According to industry information, warranty insurance with coverage of 15 million to 35 million GBP can be obtained from individual insurers, in the event of syndication even up to £ 200 million to 250 million (currency amounts in British pounds, as most insurers who offer warranty insurance in Europe come from the London market). A coverage amount below single-digit million euros for a warranty insurance is however not interesting for insurers. The term of warranty insurance can be up to seven years.

The insurance premiums for warranty insurance are regularly measured against the coverage level and in the case of a seller policy are around 1 to 4% of the insured amount, and in the case of a buyer policy this is 3 to 6% of the coverage, but not less than EUR 50,000. There are also one-off costs for the administrative expenses of the insurer (underwriting fee around EUR 20,000) and costs of legal counsel that are incurred even if the insurance is not concluded. Do not disregard the deductible of the policyholder (about 1% of the transaction value), which can often be adapted to the liability exemptions in the asset purchase agreement, so that to that extent there is correspondence in amounts. The insurance contract is generally very flexible, but mostly includes the following elements:

  • Insurance amount (possibly with terms and conditions)
  • List of insured warranties and coverage information (Coverage Spread sheet)
  • Final purchase contract
  • Statement that there are no known liability events

Unlike insurance intended for private consumers, which consists predominantly of non-negotiable terms and conditions, the contract provisions in most warranty insurances are negotiable; and this is also partly true for the following standard exclusions. These include:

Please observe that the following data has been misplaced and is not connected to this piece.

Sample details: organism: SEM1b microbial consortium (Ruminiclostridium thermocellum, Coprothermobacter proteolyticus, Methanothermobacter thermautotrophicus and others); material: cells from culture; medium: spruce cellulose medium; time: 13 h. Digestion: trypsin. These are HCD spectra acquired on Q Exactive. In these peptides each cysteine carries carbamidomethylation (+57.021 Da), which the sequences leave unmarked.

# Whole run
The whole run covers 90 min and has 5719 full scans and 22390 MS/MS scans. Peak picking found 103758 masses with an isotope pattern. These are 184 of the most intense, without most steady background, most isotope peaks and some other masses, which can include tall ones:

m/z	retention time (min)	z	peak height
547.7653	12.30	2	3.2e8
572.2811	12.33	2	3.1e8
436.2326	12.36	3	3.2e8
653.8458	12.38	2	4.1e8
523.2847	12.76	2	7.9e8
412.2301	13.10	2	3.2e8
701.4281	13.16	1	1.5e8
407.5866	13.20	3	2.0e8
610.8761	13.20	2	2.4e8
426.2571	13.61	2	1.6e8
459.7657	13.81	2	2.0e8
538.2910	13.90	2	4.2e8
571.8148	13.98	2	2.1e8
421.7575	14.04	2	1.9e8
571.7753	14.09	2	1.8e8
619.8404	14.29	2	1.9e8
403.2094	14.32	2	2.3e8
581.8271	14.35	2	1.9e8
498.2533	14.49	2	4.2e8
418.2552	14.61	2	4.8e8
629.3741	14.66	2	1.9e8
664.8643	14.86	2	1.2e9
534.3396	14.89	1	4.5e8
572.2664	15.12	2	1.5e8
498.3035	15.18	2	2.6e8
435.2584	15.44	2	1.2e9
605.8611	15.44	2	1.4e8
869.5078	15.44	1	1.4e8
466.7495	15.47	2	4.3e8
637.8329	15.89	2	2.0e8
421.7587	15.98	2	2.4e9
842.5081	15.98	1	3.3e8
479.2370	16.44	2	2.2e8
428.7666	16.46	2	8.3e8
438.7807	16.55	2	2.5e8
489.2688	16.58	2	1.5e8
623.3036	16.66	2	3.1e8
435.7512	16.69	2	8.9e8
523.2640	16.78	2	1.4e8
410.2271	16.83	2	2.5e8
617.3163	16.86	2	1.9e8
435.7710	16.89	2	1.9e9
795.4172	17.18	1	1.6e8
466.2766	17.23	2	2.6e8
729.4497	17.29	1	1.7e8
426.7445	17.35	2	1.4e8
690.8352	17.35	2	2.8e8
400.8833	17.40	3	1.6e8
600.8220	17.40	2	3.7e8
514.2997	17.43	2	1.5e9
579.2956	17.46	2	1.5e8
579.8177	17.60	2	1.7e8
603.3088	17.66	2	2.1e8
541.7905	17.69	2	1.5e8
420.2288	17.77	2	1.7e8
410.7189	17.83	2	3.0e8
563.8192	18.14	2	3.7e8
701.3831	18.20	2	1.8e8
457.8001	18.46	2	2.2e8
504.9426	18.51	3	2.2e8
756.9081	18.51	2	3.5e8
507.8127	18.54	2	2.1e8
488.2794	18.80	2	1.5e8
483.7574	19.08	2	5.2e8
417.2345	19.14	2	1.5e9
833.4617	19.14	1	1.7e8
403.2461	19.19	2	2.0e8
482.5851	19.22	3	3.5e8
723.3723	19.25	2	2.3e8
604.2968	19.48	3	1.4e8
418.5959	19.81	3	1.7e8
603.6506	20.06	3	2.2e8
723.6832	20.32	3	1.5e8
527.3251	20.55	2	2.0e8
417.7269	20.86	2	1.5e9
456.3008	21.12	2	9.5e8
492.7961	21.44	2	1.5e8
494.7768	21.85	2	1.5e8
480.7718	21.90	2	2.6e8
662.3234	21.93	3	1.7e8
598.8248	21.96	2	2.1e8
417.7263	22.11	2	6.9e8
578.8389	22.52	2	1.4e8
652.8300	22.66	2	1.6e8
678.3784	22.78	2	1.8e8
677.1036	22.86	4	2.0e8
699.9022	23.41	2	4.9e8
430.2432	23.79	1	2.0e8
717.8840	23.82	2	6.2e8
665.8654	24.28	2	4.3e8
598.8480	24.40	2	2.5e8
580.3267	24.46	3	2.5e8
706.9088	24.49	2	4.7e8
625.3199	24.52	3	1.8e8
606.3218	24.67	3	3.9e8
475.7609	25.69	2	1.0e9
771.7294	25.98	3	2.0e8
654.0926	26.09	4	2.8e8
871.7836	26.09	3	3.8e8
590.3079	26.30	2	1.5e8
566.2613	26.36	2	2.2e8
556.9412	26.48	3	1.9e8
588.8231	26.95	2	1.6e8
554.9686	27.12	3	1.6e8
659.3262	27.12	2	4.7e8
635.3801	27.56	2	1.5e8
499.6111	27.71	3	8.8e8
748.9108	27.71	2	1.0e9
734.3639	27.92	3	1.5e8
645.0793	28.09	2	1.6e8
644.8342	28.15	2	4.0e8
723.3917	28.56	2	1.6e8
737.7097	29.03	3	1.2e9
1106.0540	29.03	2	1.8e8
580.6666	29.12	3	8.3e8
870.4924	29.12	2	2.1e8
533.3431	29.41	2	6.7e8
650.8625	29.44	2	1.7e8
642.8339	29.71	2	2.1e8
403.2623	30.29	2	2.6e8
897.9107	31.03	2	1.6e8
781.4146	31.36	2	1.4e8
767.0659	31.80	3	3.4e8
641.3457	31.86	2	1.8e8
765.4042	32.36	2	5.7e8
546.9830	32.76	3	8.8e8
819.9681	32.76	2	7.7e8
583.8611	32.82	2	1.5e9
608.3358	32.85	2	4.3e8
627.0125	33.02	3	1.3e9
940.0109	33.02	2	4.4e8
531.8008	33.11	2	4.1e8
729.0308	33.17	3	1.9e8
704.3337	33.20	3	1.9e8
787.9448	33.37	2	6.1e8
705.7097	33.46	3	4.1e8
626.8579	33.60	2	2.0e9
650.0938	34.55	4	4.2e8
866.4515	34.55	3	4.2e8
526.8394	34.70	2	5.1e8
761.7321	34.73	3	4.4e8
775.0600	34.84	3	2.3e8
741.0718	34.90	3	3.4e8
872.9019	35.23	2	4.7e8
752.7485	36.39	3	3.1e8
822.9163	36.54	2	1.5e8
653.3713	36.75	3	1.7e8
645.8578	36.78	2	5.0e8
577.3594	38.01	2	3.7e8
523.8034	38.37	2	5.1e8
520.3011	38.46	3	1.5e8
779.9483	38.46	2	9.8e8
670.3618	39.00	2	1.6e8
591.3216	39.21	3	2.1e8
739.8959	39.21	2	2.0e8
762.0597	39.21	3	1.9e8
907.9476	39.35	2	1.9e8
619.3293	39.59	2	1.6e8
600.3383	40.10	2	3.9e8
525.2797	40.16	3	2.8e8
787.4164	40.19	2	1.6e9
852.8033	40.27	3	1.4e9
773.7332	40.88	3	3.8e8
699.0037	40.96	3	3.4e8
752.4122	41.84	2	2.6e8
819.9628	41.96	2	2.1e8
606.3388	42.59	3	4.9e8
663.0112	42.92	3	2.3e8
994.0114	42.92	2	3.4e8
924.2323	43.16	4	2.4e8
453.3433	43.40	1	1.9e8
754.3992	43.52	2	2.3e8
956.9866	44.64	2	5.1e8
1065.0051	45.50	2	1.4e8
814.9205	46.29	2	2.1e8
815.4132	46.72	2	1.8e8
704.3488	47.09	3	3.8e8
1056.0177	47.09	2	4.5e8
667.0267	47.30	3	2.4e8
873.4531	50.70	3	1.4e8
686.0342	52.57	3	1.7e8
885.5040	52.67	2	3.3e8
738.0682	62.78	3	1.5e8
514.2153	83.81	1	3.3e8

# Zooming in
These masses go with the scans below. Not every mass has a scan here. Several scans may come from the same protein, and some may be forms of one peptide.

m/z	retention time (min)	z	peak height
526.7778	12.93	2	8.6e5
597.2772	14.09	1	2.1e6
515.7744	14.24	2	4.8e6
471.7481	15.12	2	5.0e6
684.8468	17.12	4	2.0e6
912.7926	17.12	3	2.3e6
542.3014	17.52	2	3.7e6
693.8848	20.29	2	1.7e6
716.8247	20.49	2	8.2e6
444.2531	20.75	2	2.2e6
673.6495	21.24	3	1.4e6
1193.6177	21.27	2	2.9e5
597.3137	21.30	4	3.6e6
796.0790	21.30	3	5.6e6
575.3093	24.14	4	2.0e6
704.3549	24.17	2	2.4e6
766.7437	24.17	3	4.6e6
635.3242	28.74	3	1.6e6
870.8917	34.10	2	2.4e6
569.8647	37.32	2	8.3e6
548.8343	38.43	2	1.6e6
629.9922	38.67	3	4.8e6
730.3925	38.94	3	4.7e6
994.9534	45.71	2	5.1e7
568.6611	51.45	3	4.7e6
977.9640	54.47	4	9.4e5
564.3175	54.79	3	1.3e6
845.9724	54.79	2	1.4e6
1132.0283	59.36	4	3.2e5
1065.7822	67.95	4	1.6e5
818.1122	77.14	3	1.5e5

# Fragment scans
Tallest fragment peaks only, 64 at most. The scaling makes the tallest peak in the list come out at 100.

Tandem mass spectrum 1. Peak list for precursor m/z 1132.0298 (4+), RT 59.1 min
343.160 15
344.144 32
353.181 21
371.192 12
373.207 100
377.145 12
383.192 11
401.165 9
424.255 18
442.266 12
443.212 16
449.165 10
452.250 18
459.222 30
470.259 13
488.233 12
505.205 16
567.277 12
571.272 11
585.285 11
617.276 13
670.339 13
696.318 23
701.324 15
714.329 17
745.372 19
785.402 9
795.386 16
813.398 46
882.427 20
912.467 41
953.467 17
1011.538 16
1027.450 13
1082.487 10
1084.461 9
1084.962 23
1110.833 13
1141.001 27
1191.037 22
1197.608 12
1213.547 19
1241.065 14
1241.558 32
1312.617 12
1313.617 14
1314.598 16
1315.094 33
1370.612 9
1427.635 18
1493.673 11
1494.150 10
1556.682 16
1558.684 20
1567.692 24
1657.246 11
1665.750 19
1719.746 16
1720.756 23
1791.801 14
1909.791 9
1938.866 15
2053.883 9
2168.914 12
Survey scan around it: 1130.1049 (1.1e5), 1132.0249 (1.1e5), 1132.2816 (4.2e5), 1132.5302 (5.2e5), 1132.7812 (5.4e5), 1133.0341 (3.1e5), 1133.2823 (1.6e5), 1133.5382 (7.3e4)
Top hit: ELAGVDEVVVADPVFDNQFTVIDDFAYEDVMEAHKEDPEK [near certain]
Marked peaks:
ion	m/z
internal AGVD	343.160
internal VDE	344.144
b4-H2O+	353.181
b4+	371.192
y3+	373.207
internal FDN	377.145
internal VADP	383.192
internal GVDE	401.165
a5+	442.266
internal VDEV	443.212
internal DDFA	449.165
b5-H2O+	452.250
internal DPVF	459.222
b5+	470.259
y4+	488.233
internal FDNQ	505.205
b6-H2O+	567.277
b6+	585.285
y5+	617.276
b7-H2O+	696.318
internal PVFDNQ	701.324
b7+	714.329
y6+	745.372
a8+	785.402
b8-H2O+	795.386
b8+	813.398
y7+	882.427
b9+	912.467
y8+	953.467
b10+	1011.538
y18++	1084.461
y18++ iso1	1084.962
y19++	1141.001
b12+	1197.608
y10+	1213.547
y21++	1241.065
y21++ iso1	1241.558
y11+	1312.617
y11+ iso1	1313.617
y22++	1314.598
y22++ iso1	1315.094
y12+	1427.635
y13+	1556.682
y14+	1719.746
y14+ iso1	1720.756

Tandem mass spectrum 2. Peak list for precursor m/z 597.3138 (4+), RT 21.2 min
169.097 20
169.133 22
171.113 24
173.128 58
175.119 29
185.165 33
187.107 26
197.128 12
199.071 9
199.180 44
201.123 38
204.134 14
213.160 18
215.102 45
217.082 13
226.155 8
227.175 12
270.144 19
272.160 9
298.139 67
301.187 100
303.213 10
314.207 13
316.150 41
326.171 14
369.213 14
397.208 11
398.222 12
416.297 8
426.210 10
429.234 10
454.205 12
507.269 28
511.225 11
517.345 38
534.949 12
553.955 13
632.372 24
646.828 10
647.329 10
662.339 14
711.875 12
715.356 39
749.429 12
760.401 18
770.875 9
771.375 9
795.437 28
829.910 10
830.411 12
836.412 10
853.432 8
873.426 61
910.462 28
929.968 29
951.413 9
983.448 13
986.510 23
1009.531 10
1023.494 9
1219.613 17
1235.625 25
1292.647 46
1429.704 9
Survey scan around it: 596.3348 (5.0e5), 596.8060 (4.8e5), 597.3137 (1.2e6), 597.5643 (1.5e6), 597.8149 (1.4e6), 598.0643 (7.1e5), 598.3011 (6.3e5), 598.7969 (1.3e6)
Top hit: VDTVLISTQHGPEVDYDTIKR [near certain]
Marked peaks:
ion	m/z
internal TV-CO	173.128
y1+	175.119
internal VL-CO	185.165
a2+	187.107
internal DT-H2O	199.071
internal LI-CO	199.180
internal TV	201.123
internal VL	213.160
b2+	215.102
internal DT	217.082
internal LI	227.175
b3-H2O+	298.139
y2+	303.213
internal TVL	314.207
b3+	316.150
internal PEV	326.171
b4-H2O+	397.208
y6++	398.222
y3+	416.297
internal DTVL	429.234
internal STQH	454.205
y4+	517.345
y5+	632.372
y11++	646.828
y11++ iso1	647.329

• Blanket coverage - only concrete warranties are insurable.
  • Warranties that include future prospects
  • Warranties/exemptions with regard to taxes (supplemental insurance possible)
  • Warranties/exemptions with regard to environmental damages (supplemental insurance possible)
  • Indemnification for other (e.g. resulting from due diligence) risks (supplemental insurance possible)
  • Warranties for cross-insurance policies (e.g. product liability)
  • Breach of warranty of which the insured was aware at the time the insurance was purchased
  • Fraudulent concealment of warranty claims (for the seller policy only)
  • No personal injury or purely financial damages
  • Note the restrictions according to the coverage spread sheet
  • Take into account minimum limits
  • Damage limitation (i.e. no consequential damages, penalties), negotiable
  • No subsequent changes to the purchase agreement
  • Breach of covenants

Negotiation and conclusion of warranty insurances

The underwriting process generally is as follows. According to some insurers, in a best case scenario an insurance policy can be concluded within four weeks. Of course, this does not apply in the case of complex corporate transactions.